Seasoned Charlottesville Estate Planning Attorneys Assist Clients in Creating Trusts
Offering extensive experience in trust formation and management
Once you pass away, your estate normally goes through probate, a legal process that administers and distributes your assets according to the terms of your will or Virginia law if you die intestate, without a will. This process can be a time-consuming and costly one, however. By creating a trust, you can spare your loved ones the stress of probate while ensuring your assets and property are distributed as you wish. At the Miller Law Group, P.C., our compassionate Charlottesville, Virginia attorneys can help you set up a trust that accomplishes your financial goals while easing the burden on your heirs.
The benefits of a living trust
A trust is a legal arrangement under which one person, a trustee, holds property on behalf of another person, the beneficiary. If you make this legal arrangement while you are still alive, it is known as a living trust, or an inter vivos trust, and you may choose to administer your own living trust. A living trust works similarly to a traditional last will and testament, but unlike a will, a living trust does not go through probate, nor is it administered by the Virginia courts. Virginia does not use the Uniform Probate Code, making probate an often complex and expensive process. Even with a living trust, you need a will to address guardianship and other issues, but a trust allows you to distribute your assets according to your wishes while sparing your loved ones the cost of probating your estate. Our Virginia trust law attorneys can help you select the best trust arrangement to suit your needs.
Differences between revocable and irrevocable trusts
To achieve certain tax and other benefits, you can choose to make your trust revocable or irrevocable. You can create both types of trusts during your lifetime, but there are significant differences between them.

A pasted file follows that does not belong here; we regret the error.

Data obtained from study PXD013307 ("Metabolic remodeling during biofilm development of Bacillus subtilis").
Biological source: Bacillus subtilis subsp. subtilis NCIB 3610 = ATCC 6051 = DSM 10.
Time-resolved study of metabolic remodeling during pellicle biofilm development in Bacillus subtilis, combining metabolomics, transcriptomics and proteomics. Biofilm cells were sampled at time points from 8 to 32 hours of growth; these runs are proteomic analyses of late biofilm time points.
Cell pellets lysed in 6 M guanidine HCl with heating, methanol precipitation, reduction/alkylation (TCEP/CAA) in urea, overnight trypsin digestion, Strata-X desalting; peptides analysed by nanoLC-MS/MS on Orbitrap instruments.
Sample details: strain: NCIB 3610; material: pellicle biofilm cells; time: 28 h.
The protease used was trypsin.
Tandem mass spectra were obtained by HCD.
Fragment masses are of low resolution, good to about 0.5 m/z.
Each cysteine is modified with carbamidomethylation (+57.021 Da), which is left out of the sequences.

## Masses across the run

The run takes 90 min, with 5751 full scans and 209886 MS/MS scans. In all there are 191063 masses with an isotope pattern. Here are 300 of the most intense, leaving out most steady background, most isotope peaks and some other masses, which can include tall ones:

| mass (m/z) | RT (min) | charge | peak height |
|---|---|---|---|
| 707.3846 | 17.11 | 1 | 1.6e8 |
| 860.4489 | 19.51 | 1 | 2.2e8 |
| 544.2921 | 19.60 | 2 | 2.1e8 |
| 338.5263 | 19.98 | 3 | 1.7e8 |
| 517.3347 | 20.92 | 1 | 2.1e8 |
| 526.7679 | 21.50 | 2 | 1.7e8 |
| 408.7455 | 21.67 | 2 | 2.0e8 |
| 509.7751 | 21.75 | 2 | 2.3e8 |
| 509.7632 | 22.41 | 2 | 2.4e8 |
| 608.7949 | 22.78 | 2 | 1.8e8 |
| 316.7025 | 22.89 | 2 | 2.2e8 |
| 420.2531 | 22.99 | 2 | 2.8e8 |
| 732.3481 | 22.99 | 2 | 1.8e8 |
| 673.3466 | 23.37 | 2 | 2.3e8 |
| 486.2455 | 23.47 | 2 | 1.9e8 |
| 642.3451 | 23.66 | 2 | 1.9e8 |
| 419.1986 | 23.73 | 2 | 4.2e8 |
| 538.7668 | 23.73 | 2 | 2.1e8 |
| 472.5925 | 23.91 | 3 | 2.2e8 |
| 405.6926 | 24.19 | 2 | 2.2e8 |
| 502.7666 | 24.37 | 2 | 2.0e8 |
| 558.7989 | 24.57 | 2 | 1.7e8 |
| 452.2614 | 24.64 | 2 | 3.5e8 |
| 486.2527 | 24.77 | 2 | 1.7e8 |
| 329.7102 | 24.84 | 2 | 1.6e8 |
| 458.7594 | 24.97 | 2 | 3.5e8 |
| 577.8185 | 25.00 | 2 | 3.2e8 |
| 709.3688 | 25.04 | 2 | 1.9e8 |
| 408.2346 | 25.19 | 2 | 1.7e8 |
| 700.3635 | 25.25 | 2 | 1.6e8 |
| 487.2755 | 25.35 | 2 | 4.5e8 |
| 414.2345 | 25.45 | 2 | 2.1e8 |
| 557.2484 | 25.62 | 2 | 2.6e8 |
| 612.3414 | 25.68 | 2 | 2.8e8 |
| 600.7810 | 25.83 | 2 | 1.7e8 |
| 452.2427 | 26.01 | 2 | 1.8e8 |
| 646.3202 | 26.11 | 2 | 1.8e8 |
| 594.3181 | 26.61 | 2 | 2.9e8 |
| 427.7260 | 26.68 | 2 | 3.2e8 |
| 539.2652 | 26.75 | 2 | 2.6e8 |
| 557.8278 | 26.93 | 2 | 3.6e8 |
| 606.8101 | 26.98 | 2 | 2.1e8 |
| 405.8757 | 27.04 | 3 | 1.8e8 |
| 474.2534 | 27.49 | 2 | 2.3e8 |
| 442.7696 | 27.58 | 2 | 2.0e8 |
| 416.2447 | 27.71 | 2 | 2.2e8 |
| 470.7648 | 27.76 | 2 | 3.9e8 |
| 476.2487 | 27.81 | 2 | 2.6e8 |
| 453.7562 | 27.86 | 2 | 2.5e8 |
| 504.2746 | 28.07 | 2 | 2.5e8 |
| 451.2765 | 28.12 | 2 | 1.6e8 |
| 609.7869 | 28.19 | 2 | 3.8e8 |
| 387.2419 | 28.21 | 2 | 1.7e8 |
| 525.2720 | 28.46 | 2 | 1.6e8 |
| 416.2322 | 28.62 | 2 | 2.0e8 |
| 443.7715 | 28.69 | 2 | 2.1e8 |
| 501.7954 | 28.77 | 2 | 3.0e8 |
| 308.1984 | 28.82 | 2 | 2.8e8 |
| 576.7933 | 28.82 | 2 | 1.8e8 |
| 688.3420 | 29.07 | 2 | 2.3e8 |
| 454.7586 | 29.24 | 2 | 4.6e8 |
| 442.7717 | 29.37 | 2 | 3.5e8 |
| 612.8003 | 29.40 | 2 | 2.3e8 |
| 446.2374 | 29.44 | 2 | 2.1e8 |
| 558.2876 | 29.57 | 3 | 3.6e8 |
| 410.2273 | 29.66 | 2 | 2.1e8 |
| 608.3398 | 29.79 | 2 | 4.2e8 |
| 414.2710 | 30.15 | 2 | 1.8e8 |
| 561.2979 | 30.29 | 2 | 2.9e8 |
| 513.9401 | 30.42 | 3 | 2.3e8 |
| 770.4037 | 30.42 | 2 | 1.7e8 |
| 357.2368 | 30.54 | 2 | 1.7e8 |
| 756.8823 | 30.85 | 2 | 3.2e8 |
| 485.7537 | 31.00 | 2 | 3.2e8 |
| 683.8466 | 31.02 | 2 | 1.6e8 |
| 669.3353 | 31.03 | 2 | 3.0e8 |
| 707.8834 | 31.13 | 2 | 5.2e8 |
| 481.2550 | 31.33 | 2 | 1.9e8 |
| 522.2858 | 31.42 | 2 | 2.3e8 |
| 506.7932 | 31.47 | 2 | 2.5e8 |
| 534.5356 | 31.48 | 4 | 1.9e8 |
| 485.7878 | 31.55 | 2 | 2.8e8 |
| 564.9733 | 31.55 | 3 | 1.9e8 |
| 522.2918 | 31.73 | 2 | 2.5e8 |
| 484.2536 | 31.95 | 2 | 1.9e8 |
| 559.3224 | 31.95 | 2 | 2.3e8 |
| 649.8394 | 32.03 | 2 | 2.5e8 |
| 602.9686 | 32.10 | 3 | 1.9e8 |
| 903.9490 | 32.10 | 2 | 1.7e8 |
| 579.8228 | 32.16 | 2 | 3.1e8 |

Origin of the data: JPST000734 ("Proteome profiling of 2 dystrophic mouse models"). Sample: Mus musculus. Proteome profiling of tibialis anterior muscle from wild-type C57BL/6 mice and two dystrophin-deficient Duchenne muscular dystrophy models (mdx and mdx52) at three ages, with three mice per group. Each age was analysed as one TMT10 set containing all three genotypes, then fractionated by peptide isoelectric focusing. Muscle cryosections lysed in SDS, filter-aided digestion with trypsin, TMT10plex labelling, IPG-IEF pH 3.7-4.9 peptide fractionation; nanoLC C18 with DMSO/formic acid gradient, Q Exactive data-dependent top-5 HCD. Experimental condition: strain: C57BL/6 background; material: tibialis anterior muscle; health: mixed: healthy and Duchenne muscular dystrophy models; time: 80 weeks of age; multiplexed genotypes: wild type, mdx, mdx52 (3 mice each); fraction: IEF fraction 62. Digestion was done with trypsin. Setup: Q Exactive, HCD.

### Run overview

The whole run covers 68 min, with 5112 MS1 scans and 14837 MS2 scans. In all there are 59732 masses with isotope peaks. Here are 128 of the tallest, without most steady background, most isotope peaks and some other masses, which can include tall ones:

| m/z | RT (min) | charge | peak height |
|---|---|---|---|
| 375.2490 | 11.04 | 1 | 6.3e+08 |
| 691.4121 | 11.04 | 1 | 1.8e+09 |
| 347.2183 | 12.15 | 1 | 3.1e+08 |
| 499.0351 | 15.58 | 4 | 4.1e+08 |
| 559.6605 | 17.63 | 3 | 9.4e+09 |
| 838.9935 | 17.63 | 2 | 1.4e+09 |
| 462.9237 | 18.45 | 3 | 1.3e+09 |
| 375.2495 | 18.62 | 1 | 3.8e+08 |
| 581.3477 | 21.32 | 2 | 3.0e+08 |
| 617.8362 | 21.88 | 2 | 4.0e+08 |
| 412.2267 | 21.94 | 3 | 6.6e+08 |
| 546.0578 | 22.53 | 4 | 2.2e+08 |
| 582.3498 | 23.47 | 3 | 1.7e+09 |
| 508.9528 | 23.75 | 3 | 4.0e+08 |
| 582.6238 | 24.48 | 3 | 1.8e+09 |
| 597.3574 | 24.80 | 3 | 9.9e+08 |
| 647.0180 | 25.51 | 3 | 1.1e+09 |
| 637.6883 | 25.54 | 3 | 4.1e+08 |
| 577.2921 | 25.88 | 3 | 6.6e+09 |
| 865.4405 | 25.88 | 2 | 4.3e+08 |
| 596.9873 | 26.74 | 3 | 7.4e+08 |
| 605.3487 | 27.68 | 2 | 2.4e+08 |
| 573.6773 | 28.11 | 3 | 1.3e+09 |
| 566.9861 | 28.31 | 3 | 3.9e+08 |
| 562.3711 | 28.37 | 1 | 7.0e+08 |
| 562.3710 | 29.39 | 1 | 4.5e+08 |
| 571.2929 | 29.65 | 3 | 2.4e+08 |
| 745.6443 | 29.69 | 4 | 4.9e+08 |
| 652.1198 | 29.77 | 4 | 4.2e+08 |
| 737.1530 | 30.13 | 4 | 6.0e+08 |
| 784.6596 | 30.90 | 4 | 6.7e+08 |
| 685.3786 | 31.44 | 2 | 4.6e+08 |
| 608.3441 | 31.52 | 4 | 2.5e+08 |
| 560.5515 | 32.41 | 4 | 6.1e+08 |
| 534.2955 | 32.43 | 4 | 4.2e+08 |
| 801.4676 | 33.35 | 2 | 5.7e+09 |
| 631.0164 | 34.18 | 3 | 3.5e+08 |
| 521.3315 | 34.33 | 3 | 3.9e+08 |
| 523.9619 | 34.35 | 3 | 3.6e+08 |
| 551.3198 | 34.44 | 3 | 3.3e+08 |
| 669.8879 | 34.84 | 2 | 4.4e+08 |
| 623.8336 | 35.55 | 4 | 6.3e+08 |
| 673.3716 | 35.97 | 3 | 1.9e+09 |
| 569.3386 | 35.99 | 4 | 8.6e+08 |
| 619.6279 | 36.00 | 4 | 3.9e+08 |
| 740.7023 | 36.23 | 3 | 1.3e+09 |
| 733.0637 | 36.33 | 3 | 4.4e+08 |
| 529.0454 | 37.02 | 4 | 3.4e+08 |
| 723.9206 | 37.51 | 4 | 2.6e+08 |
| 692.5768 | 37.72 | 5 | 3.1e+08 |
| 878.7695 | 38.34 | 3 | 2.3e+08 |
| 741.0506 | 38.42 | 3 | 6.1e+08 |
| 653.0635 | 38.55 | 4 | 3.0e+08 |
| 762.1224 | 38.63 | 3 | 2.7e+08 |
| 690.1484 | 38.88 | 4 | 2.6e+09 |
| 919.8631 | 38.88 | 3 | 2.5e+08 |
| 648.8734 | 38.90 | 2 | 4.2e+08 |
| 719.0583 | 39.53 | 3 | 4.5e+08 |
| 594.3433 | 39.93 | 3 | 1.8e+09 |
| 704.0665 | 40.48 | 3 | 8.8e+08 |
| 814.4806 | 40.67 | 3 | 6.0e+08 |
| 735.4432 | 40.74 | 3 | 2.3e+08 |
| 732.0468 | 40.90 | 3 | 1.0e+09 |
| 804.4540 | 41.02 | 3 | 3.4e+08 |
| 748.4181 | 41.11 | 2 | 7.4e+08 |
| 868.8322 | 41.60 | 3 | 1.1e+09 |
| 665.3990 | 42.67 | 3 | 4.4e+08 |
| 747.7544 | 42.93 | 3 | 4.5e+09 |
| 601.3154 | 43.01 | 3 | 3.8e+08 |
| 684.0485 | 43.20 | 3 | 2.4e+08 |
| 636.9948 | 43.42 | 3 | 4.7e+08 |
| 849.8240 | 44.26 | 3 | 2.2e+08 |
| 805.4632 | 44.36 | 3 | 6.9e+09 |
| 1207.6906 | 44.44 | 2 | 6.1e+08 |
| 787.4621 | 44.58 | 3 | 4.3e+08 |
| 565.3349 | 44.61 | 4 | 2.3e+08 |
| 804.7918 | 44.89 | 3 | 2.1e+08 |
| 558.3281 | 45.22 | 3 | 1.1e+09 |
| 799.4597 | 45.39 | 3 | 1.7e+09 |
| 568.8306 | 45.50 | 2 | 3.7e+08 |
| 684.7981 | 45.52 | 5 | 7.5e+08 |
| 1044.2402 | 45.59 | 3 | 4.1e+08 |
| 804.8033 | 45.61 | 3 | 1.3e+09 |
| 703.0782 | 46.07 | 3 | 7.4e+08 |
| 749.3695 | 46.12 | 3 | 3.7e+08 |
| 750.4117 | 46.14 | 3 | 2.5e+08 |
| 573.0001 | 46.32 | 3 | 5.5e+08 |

- Revocable trusts. Assets remain under your control and you can make changes or revoke, or end, the trust at any time before your death.
- Irrevocable trusts. Once you create the trust, the assets are no longer in your control. The trust beneficiary must give you permission to make changes to the trust. This type of trust can help you protect assets from costly estate taxes.
If your net worth is likely to be less than $50,000 when you pass, there may be no need to consider a trust, since Virginia has a simplified and relatively inexpensive probate process for small estates. For advice on whether to create a trust or on any other estate planning matter, it’s best to seek the advice of an experienced attorney who can explain all your options.
Contact us to discuss your trust planning needs
At the Miller Law Group, P.C., we can help you select the trust arrangement that best suits your unique needs. With more than 30 years of combined experience, our attorneys and professional staff work hard to protect what’s important to our clients in Albemarle County and surrounding counties: their assets and their families. Call us locally at 434-218-3987 or contact us online today for your FREE APPOINTMENT. Our law firm is located behind the Senior Center in Charlottesville and is handicapped-accessible. Parking is available outside the door.
Serving the communities of central Virginia, including Albemarle, Augusta, Buckingham, Charlottesville, Culpeper, Fluvanna, Greene, Louisa, Madison, Orange, Harrisonburg, Staunton and Waynesboro